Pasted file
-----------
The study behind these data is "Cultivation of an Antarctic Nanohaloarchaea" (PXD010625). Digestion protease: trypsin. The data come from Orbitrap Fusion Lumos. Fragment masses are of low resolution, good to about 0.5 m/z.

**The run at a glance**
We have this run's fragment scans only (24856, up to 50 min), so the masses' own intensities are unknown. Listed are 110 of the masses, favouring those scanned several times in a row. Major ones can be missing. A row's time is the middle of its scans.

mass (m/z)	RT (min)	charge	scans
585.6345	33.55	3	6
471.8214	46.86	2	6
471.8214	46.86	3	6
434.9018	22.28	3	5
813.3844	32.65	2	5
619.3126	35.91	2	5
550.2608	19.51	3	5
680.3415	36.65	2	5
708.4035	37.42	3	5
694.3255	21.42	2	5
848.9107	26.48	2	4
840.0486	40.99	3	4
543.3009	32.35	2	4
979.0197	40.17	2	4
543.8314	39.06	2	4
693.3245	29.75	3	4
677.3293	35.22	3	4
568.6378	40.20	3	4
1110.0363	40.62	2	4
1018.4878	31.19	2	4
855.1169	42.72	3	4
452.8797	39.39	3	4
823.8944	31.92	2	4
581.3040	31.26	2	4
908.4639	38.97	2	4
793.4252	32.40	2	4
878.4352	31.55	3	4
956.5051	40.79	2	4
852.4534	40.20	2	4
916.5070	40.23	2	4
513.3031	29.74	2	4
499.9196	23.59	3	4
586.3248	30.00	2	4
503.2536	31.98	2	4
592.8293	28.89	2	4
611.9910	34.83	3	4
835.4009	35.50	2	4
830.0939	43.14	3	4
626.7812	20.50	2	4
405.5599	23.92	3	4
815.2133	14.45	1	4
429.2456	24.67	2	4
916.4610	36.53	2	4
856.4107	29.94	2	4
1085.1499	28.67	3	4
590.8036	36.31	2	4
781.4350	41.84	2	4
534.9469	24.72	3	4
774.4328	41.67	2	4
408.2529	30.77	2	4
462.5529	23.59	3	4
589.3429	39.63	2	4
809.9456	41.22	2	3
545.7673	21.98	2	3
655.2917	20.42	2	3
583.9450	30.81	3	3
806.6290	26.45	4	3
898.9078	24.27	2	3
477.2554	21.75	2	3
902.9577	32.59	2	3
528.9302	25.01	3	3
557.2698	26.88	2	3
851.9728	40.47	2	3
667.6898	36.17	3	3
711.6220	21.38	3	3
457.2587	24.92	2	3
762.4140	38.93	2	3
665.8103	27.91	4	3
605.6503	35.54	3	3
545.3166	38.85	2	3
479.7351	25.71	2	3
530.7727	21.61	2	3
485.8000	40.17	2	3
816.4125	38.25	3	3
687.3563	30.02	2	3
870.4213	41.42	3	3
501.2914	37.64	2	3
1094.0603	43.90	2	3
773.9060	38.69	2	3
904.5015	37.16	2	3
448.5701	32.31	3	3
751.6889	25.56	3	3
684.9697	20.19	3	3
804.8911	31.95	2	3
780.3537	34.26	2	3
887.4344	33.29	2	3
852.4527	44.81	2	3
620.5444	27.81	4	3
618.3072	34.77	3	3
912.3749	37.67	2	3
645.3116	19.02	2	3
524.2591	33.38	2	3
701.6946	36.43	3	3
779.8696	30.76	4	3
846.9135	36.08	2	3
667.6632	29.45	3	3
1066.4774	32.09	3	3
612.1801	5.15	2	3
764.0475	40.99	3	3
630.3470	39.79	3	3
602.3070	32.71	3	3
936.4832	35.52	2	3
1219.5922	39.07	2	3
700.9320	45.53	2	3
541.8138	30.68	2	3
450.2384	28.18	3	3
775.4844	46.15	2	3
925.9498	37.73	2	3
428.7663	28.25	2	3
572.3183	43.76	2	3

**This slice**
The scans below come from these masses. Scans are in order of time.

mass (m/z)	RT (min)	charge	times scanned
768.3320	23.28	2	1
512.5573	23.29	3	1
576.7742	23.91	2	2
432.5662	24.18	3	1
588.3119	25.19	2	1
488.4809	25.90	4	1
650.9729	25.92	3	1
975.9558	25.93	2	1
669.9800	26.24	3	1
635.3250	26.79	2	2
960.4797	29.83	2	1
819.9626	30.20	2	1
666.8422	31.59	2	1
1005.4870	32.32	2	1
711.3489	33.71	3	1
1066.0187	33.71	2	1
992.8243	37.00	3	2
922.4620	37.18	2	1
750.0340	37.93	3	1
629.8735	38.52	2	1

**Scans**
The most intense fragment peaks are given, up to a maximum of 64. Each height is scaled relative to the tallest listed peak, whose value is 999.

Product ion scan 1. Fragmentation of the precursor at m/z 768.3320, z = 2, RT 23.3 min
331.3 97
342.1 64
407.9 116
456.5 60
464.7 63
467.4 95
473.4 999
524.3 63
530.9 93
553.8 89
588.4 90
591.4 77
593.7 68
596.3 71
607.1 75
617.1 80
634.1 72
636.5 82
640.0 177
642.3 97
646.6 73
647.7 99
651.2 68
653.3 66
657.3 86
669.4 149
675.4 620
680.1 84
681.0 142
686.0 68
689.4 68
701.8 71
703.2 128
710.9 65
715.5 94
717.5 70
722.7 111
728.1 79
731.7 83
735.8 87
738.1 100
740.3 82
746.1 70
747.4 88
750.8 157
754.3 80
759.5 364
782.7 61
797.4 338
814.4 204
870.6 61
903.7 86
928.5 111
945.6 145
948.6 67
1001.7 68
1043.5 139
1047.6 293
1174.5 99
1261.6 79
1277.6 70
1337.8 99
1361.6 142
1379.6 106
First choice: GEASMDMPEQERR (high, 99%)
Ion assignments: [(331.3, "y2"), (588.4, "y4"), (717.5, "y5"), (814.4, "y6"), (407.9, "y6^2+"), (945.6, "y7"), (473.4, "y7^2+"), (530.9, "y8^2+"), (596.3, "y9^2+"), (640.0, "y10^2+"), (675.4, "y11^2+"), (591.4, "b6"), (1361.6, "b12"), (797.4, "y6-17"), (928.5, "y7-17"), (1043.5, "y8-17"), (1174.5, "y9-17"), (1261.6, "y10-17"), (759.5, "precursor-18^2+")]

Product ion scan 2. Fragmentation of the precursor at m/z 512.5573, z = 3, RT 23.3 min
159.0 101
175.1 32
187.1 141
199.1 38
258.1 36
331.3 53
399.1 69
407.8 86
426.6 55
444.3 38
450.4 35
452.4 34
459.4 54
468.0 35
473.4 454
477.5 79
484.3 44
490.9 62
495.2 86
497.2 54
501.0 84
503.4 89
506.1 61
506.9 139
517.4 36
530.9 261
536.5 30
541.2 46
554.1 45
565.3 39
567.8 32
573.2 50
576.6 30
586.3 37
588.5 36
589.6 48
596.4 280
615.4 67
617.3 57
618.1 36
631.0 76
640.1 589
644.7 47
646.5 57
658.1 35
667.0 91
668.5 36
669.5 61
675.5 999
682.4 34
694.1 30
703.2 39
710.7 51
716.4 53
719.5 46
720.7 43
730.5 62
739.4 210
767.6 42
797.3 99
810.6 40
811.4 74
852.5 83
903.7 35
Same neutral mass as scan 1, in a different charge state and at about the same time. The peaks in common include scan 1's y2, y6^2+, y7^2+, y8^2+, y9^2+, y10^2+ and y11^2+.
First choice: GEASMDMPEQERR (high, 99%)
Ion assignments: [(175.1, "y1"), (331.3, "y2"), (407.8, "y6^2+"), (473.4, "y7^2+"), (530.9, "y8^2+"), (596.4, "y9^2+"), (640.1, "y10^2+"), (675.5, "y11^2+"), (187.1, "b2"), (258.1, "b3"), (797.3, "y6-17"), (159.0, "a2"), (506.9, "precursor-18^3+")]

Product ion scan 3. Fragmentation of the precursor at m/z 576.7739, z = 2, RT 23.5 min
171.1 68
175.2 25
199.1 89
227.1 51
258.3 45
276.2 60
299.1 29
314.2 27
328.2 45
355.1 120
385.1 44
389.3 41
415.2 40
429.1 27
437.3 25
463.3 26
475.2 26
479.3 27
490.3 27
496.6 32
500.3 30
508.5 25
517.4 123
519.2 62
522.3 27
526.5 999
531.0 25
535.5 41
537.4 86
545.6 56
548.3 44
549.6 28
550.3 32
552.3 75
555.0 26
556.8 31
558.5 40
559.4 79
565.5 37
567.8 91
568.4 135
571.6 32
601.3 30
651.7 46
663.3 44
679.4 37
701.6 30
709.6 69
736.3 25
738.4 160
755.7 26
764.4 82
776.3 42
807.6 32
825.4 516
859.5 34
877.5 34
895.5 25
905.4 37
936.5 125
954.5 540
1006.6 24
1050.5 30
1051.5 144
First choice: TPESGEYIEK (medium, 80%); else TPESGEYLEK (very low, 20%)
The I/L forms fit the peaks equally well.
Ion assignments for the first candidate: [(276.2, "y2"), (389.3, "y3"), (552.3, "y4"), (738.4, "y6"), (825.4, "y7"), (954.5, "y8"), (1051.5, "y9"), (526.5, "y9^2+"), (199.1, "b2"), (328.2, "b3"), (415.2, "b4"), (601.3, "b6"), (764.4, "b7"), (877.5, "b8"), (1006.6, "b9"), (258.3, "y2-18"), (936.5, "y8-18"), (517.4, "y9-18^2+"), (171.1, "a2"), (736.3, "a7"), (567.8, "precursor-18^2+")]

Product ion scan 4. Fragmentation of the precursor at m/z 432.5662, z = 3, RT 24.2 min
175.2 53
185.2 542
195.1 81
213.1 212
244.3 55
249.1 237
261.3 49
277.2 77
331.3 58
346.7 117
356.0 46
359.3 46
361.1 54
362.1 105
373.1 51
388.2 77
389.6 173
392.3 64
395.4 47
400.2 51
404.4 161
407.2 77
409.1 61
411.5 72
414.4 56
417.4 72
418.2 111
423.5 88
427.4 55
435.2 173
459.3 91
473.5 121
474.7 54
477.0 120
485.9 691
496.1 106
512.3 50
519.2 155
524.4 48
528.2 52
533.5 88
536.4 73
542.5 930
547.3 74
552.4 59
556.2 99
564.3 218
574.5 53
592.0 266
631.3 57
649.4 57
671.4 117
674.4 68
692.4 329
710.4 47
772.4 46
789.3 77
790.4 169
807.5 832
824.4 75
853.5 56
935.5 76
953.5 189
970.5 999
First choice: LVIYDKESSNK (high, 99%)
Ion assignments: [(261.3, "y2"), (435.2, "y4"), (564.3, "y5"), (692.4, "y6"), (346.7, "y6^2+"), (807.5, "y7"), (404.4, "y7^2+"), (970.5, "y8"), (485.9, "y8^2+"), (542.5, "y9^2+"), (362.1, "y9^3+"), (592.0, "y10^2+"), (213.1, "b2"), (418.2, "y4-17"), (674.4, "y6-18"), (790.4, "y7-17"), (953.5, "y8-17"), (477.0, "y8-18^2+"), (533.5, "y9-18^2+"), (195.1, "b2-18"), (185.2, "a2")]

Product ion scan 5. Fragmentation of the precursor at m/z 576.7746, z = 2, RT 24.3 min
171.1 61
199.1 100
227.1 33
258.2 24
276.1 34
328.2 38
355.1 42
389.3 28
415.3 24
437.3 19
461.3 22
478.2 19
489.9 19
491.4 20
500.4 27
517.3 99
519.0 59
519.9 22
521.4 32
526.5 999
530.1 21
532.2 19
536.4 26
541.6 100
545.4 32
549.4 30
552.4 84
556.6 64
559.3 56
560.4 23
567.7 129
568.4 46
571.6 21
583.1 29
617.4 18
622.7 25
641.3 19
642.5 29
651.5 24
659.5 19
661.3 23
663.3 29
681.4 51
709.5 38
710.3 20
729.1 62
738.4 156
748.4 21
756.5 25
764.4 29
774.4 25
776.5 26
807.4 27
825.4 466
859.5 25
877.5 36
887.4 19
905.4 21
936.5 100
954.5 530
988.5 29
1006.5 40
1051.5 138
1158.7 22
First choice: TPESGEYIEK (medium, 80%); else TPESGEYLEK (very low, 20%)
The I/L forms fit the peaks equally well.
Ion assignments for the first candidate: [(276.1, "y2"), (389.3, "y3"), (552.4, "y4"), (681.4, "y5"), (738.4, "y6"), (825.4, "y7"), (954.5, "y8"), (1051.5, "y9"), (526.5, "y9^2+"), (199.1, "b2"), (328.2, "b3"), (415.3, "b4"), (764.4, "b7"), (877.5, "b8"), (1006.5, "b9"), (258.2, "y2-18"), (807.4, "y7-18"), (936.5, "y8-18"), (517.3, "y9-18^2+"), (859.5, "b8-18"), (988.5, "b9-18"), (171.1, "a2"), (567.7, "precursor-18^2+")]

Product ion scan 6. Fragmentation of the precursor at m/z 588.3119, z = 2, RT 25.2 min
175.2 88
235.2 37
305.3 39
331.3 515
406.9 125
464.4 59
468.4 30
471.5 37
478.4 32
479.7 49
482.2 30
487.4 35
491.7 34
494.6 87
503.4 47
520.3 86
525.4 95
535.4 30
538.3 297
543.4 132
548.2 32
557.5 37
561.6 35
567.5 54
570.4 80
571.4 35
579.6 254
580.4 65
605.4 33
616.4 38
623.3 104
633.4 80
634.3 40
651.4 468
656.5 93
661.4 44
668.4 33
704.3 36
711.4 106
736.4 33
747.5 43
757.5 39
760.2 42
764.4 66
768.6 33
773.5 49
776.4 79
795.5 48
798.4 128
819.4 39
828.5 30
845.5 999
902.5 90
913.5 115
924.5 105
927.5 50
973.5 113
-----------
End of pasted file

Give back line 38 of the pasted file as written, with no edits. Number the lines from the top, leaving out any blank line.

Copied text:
503.2536	31.98	2	4